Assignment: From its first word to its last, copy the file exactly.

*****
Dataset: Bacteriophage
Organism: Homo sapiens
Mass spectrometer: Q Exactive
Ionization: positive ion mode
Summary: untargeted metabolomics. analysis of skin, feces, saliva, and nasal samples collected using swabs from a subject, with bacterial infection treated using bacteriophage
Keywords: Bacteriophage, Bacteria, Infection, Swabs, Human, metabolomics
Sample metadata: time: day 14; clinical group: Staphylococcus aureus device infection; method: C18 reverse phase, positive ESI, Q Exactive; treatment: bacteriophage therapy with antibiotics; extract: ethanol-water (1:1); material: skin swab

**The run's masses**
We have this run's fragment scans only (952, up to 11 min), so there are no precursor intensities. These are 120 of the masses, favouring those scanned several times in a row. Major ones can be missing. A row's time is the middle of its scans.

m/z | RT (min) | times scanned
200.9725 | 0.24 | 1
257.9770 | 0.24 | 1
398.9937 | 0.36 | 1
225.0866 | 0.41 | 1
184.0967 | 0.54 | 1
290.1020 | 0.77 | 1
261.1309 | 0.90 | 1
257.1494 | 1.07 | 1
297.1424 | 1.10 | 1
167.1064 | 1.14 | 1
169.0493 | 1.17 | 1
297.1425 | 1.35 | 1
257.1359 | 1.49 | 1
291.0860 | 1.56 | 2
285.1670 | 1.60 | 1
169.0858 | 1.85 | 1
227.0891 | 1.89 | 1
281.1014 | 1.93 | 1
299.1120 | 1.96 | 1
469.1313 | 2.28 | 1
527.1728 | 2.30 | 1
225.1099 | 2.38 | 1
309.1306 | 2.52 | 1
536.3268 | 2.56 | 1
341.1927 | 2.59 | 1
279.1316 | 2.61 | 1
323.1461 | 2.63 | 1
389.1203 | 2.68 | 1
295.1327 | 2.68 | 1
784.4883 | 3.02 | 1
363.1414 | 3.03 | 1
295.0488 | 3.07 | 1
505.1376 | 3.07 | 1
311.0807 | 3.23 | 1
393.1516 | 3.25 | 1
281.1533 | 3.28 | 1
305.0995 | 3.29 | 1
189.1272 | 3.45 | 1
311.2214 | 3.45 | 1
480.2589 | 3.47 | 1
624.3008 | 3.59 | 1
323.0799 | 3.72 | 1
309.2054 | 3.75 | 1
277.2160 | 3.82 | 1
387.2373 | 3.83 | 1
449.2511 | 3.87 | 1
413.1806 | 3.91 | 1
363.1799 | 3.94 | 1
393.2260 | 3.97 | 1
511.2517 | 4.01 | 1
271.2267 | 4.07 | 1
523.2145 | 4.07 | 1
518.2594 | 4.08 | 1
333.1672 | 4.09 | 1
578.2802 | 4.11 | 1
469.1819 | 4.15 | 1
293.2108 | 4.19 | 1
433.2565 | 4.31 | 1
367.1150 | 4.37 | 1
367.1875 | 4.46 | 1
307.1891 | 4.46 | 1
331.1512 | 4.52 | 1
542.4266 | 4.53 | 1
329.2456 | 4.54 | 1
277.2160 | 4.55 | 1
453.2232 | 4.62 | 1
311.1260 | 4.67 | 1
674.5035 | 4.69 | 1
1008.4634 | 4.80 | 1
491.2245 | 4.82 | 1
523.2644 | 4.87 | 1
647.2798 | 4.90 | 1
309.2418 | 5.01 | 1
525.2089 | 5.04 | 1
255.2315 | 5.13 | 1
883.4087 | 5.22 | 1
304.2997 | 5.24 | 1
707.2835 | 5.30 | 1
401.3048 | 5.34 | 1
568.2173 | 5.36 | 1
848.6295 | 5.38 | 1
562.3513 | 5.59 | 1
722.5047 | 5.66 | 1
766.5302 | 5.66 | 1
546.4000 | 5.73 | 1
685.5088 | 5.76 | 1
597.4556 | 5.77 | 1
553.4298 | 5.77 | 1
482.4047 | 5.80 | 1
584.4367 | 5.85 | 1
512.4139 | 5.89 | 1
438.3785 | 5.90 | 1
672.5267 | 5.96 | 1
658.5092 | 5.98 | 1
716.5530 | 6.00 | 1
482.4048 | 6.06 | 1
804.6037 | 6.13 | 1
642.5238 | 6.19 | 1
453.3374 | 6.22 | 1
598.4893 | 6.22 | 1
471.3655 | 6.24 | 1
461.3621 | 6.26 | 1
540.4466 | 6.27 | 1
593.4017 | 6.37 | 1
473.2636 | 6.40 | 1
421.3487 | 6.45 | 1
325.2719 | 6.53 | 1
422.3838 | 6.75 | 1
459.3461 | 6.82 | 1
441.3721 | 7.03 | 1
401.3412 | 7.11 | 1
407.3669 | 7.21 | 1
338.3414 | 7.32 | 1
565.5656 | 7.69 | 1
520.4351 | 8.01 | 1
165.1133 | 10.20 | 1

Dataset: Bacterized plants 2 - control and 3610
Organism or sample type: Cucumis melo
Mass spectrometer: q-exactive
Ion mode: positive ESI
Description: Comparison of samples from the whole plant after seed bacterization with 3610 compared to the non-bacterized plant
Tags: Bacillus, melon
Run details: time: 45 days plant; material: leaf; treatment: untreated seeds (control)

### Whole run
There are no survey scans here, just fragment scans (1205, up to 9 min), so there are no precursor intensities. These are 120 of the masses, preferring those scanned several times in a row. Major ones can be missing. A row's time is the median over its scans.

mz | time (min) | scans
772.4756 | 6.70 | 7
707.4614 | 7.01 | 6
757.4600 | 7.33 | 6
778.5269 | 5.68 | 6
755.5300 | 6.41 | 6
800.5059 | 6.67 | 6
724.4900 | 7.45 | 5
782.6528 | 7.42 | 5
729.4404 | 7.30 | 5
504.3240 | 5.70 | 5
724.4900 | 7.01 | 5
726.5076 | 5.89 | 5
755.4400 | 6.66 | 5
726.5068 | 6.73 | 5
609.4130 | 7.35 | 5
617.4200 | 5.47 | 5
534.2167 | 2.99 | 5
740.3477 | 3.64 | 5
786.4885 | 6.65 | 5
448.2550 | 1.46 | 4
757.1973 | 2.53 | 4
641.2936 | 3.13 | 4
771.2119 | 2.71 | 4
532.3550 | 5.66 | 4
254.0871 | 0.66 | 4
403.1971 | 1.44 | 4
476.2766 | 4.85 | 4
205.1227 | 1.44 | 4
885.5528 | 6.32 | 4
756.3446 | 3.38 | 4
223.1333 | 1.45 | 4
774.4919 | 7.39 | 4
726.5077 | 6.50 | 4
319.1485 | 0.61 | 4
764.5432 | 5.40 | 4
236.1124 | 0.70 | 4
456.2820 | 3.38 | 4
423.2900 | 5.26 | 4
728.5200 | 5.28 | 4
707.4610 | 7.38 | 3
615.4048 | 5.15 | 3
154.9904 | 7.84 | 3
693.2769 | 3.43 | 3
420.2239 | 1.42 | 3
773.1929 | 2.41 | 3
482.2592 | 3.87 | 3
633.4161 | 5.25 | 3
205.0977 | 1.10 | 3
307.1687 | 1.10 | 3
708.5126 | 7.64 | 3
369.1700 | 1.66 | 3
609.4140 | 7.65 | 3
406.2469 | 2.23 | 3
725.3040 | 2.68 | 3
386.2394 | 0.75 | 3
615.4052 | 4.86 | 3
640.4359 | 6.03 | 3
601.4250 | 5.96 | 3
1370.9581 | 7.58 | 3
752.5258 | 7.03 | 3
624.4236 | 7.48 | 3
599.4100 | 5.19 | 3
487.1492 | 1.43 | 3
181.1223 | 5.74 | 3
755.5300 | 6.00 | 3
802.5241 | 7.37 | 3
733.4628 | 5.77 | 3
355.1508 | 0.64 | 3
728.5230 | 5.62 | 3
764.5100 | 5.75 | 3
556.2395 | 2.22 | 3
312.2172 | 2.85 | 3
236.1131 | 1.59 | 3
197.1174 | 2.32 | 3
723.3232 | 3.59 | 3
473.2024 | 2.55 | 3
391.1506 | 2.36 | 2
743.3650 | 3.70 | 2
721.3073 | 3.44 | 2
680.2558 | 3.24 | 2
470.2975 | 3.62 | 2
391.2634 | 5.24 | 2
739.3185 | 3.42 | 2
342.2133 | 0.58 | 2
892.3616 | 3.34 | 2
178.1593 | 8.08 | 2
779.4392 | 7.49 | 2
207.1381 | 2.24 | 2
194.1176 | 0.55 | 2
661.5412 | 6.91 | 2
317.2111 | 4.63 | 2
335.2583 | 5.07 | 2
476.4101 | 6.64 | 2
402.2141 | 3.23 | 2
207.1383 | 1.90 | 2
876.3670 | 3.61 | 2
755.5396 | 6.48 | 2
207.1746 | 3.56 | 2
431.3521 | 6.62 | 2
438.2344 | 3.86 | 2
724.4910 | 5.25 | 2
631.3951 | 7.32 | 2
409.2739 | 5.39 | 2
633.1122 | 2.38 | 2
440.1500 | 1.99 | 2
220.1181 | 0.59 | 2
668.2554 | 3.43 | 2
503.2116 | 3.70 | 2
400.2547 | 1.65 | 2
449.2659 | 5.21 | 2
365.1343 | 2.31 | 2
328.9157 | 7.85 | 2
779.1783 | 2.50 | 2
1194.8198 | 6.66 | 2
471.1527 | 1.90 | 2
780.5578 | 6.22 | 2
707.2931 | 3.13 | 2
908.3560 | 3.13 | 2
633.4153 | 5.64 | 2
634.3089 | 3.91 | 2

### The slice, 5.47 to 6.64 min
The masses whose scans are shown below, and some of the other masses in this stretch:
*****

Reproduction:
Dataset: Bacteriophage
Organism: Homo sapiens
Mass spectrometer: Q Exactive
Ionization: positive ion mode
Summary: untargeted metabolomics. analysis of skin, feces, saliva, and nasal samples collected using swabs from a subject, with bacterial infection treated using bacteriophage
Keywords: Bacteriophage, Bacteria, Infection, Swabs, Human, metabolomics
Sample metadata: time: day 14; clinical group: Staphylococcus aureus device infection; method: C18 reverse phase, positive ESI, Q Exactive; treatment: bacteriophage therapy with antibiotics; extract: ethanol-water (1:1); material: skin swab

**The run's masses**
We have this run's fragment scans only (952, up to 11 min), so there are no precursor intensities. These are 120 of the masses, favouring those scanned several times in a row. Major ones can be missing. A row's time is the middle of its scans.

m/z | RT (min) | times scanned
200.9725 | 0.24 | 1
257.9770 | 0.24 | 1
398.9937 | 0.36 | 1
225.0866 | 0.41 | 1
184.0967 | 0.54 | 1
290.1020 | 0.77 | 1
261.1309 | 0.90 | 1
257.1494 | 1.07 | 1
297.1424 | 1.10 | 1
167.1064 | 1.14 | 1
169.0493 | 1.17 | 1
297.1425 | 1.35 | 1
257.1359 | 1.49 | 1
291.0860 | 1.56 | 2
285.1670 | 1.60 | 1
169.0858 | 1.85 | 1
227.0891 | 1.89 | 1
281.1014 | 1.93 | 1
299.1120 | 1.96 | 1
469.1313 | 2.28 | 1
527.1728 | 2.30 | 1
225.1099 | 2.38 | 1
309.1306 | 2.52 | 1
536.3268 | 2.56 | 1
341.1927 | 2.59 | 1
279.1316 | 2.61 | 1
323.1461 | 2.63 | 1
389.1203 | 2.68 | 1
295.1327 | 2.68 | 1
784.4883 | 3.02 | 1
363.1414 | 3.03 | 1
295.0488 | 3.07 | 1
505.1376 | 3.07 | 1
311.0807 | 3.23 | 1
393.1516 | 3.25 | 1
281.1533 | 3.28 | 1
305.0995 | 3.29 | 1
189.1272 | 3.45 | 1
311.2214 | 3.45 | 1
480.2589 | 3.47 | 1
624.3008 | 3.59 | 1
323.0799 | 3.72 | 1
309.2054 | 3.75 | 1
277.2160 | 3.82 | 1
387.2373 | 3.83 | 1
449.2511 | 3.87 | 1
413.1806 | 3.91 | 1
363.1799 | 3.94 | 1
393.2260 | 3.97 | 1
511.2517 | 4.01 | 1
271.2267 | 4.07 | 1
523.2145 | 4.07 | 1
518.2594 | 4.08 | 1
333.1672 | 4.09 | 1
578.2802 | 4.11 | 1
469.1819 | 4.15 | 1
293.2108 | 4.19 | 1
433.2565 | 4.31 | 1
367.1150 | 4.37 | 1
367.1875 | 4.46 | 1
307.1891 | 4.46 | 1
331.1512 | 4.52 | 1
542.4266 | 4.53 | 1
329.2456 | 4.54 | 1
277.2160 | 4.55 | 1
453.2232 | 4.62 | 1
311.1260 | 4.67 | 1
674.5035 | 4.69 | 1
1008.4634 | 4.80 | 1
491.2245 | 4.82 | 1
523.2644 | 4.87 | 1
647.2798 | 4.90 | 1
309.2418 | 5.01 | 1
525.2089 | 5.04 | 1
255.2315 | 5.13 | 1
883.4087 | 5.22 | 1
304.2997 | 5.24 | 1
707.2835 | 5.30 | 1
401.3048 | 5.34 | 1
568.2173 | 5.36 | 1
848.6295 | 5.38 | 1
562.3513 | 5.59 | 1
722.5047 | 5.66 | 1
766.5302 | 5.66 | 1
546.4000 | 5.73 | 1
685.5088 | 5.76 | 1
597.4556 | 5.77 | 1
553.4298 | 5.77 | 1
482.4047 | 5.80 | 1
584.4367 | 5.85 | 1
512.4139 | 5.89 | 1
438.3785 | 5.90 | 1
672.5267 | 5.96 | 1
658.5092 | 5.98 | 1
716.5530 | 6.00 | 1
482.4048 | 6.06 | 1
804.6037 | 6.13 | 1
642.5238 | 6.19 | 1
453.3374 | 6.22 | 1
598.4893 | 6.22 | 1
471.3655 | 6.24 | 1
461.3621 | 6.26 | 1
540.4466 | 6.27 | 1
593.4017 | 6.37 | 1
473.2636 | 6.40 | 1
421.3487 | 6.45 | 1
325.2719 | 6.53 | 1
422.3838 | 6.75 | 1
459.3461 | 6.82 | 1
441.3721 | 7.03 | 1
401.3412 | 7.11 | 1
407.3669 | 7.21 | 1
338.3414 | 7.32 | 1
565.5656 | 7.69 | 1
520.4351 | 8.01 | 1
165.1133 | 10.20 | 1

Dataset: Bacterized plants 2 - control and 3610
Organism or sample type: Cucumis melo
Mass spectrometer: q-exactive
Ion mode: positive ESI
Description: Comparison of samples from the whole plant after seed bacterization with 3610 compared to the non-bacterized plant
Tags: Bacillus, melon
Run details: time: 45 days plant; material: leaf; treatment: untreated seeds (control)

### Whole run
There are no survey scans here, just fragment scans (1205, up to 9 min), so there are no precursor intensities. These are 120 of the masses, preferring those scanned several times in a row. Major ones can be missing. A row's time is the median over its scans.

mz | time (min) | scans
772.4756 | 6.70 | 7
707.4614 | 7.01 | 6
757.4600 | 7.33 | 6
778.5269 | 5.68 | 6
755.5300 | 6.41 | 6
800.5059 | 6.67 | 6
724.4900 | 7.45 | 5
782.6528 | 7.42 | 5
729.4404 | 7.30 | 5
504.3240 | 5.70 | 5
724.4900 | 7.01 | 5
726.5076 | 5.89 | 5
755.4400 | 6.66 | 5
726.5068 | 6.73 | 5
609.4130 | 7.35 | 5
617.4200 | 5.47 | 5
534.2167 | 2.99 | 5
740.3477 | 3.64 | 5
786.4885 | 6.65 | 5
448.2550 | 1.46 | 4
757.1973 | 2.53 | 4
641.2936 | 3.13 | 4
771.2119 | 2.71 | 4
532.3550 | 5.66 | 4
254.0871 | 0.66 | 4
403.1971 | 1.44 | 4
476.2766 | 4.85 | 4
205.1227 | 1.44 | 4
885.5528 | 6.32 | 4
756.3446 | 3.38 | 4
223.1333 | 1.45 | 4
774.4919 | 7.39 | 4
726.5077 | 6.50 | 4
319.1485 | 0.61 | 4
764.5432 | 5.40 | 4
236.1124 | 0.70 | 4
456.2820 | 3.38 | 4
423.2900 | 5.26 | 4
728.5200 | 5.28 | 4
707.4610 | 7.38 | 3
615.4048 | 5.15 | 3
154.9904 | 7.84 | 3
693.2769 | 3.43 | 3
420.2239 | 1.42 | 3
773.1929 | 2.41 | 3
482.2592 | 3.87 | 3
633.4161 | 5.25 | 3
205.0977 | 1.10 | 3
307.1687 | 1.10 | 3
708.5126 | 7.64 | 3
369.1700 | 1.66 | 3
609.4140 | 7.65 | 3
406.2469 | 2.23 | 3
725.3040 | 2.68 | 3
386.2394 | 0.75 | 3
615.4052 | 4.86 | 3
640.4359 | 6.03 | 3
601.4250 | 5.96 | 3
1370.9581 | 7.58 | 3
752.5258 | 7.03 | 3
624.4236 | 7.48 | 3
599.4100 | 5.19 | 3
487.1492 | 1.43 | 3
181.1223 | 5.74 | 3
755.5300 | 6.00 | 3
802.5241 | 7.37 | 3
733.4628 | 5.77 | 3
355.1508 | 0.64 | 3
728.5230 | 5.62 | 3
764.5100 | 5.75 | 3
556.2395 | 2.22 | 3
312.2172 | 2.85 | 3
236.1131 | 1.59 | 3
197.1174 | 2.32 | 3
723.3232 | 3.59 | 3
473.2024 | 2.55 | 3
391.1506 | 2.36 | 2
743.3650 | 3.70 | 2
721.3073 | 3.44 | 2
680.2558 | 3.24 | 2
470.2975 | 3.62 | 2
391.2634 | 5.24 | 2
739.3185 | 3.42 | 2
342.2133 | 0.58 | 2
892.3616 | 3.34 | 2
178.1593 | 8.08 | 2
779.4392 | 7.49 | 2
207.1381 | 2.24 | 2
194.1176 | 0.55 | 2
661.5412 | 6.91 | 2
317.2111 | 4.63 | 2
335.2583 | 5.07 | 2
476.4101 | 6.64 | 2
402.2141 | 3.23 | 2
207.1383 | 1.90 | 2
876.3670 | 3.61 | 2
755.5396 | 6.48 | 2
207.1746 | 3.56 | 2
431.3521 | 6.62 | 2
438.2344 | 3.86 | 2
724.4910 | 5.25 | 2
631.3951 | 7.32 | 2
409.2739 | 5.39 | 2
633.1122 | 2.38 | 2
440.1500 | 1.99 | 2
220.1181 | 0.59 | 2
668.2554 | 3.43 | 2
503.2116 | 3.70 | 2
400.2547 | 1.65 | 2
449.2659 | 5.21 | 2
365.1343 | 2.31 | 2
328.9157 | 7.85 | 2
779.1783 | 2.50 | 2
1194.8198 | 6.66 | 2
471.1527 | 1.90 | 2
780.5578 | 6.22 | 2
707.2931 | 3.13 | 2
908.3560 | 3.13 | 2
633.4153 | 5.64 | 2
634.3089 | 3.91 | 2

### The slice, 5.47 to 6.64 min
The masses whose scans are shown below, and some of the other masses in this stretch: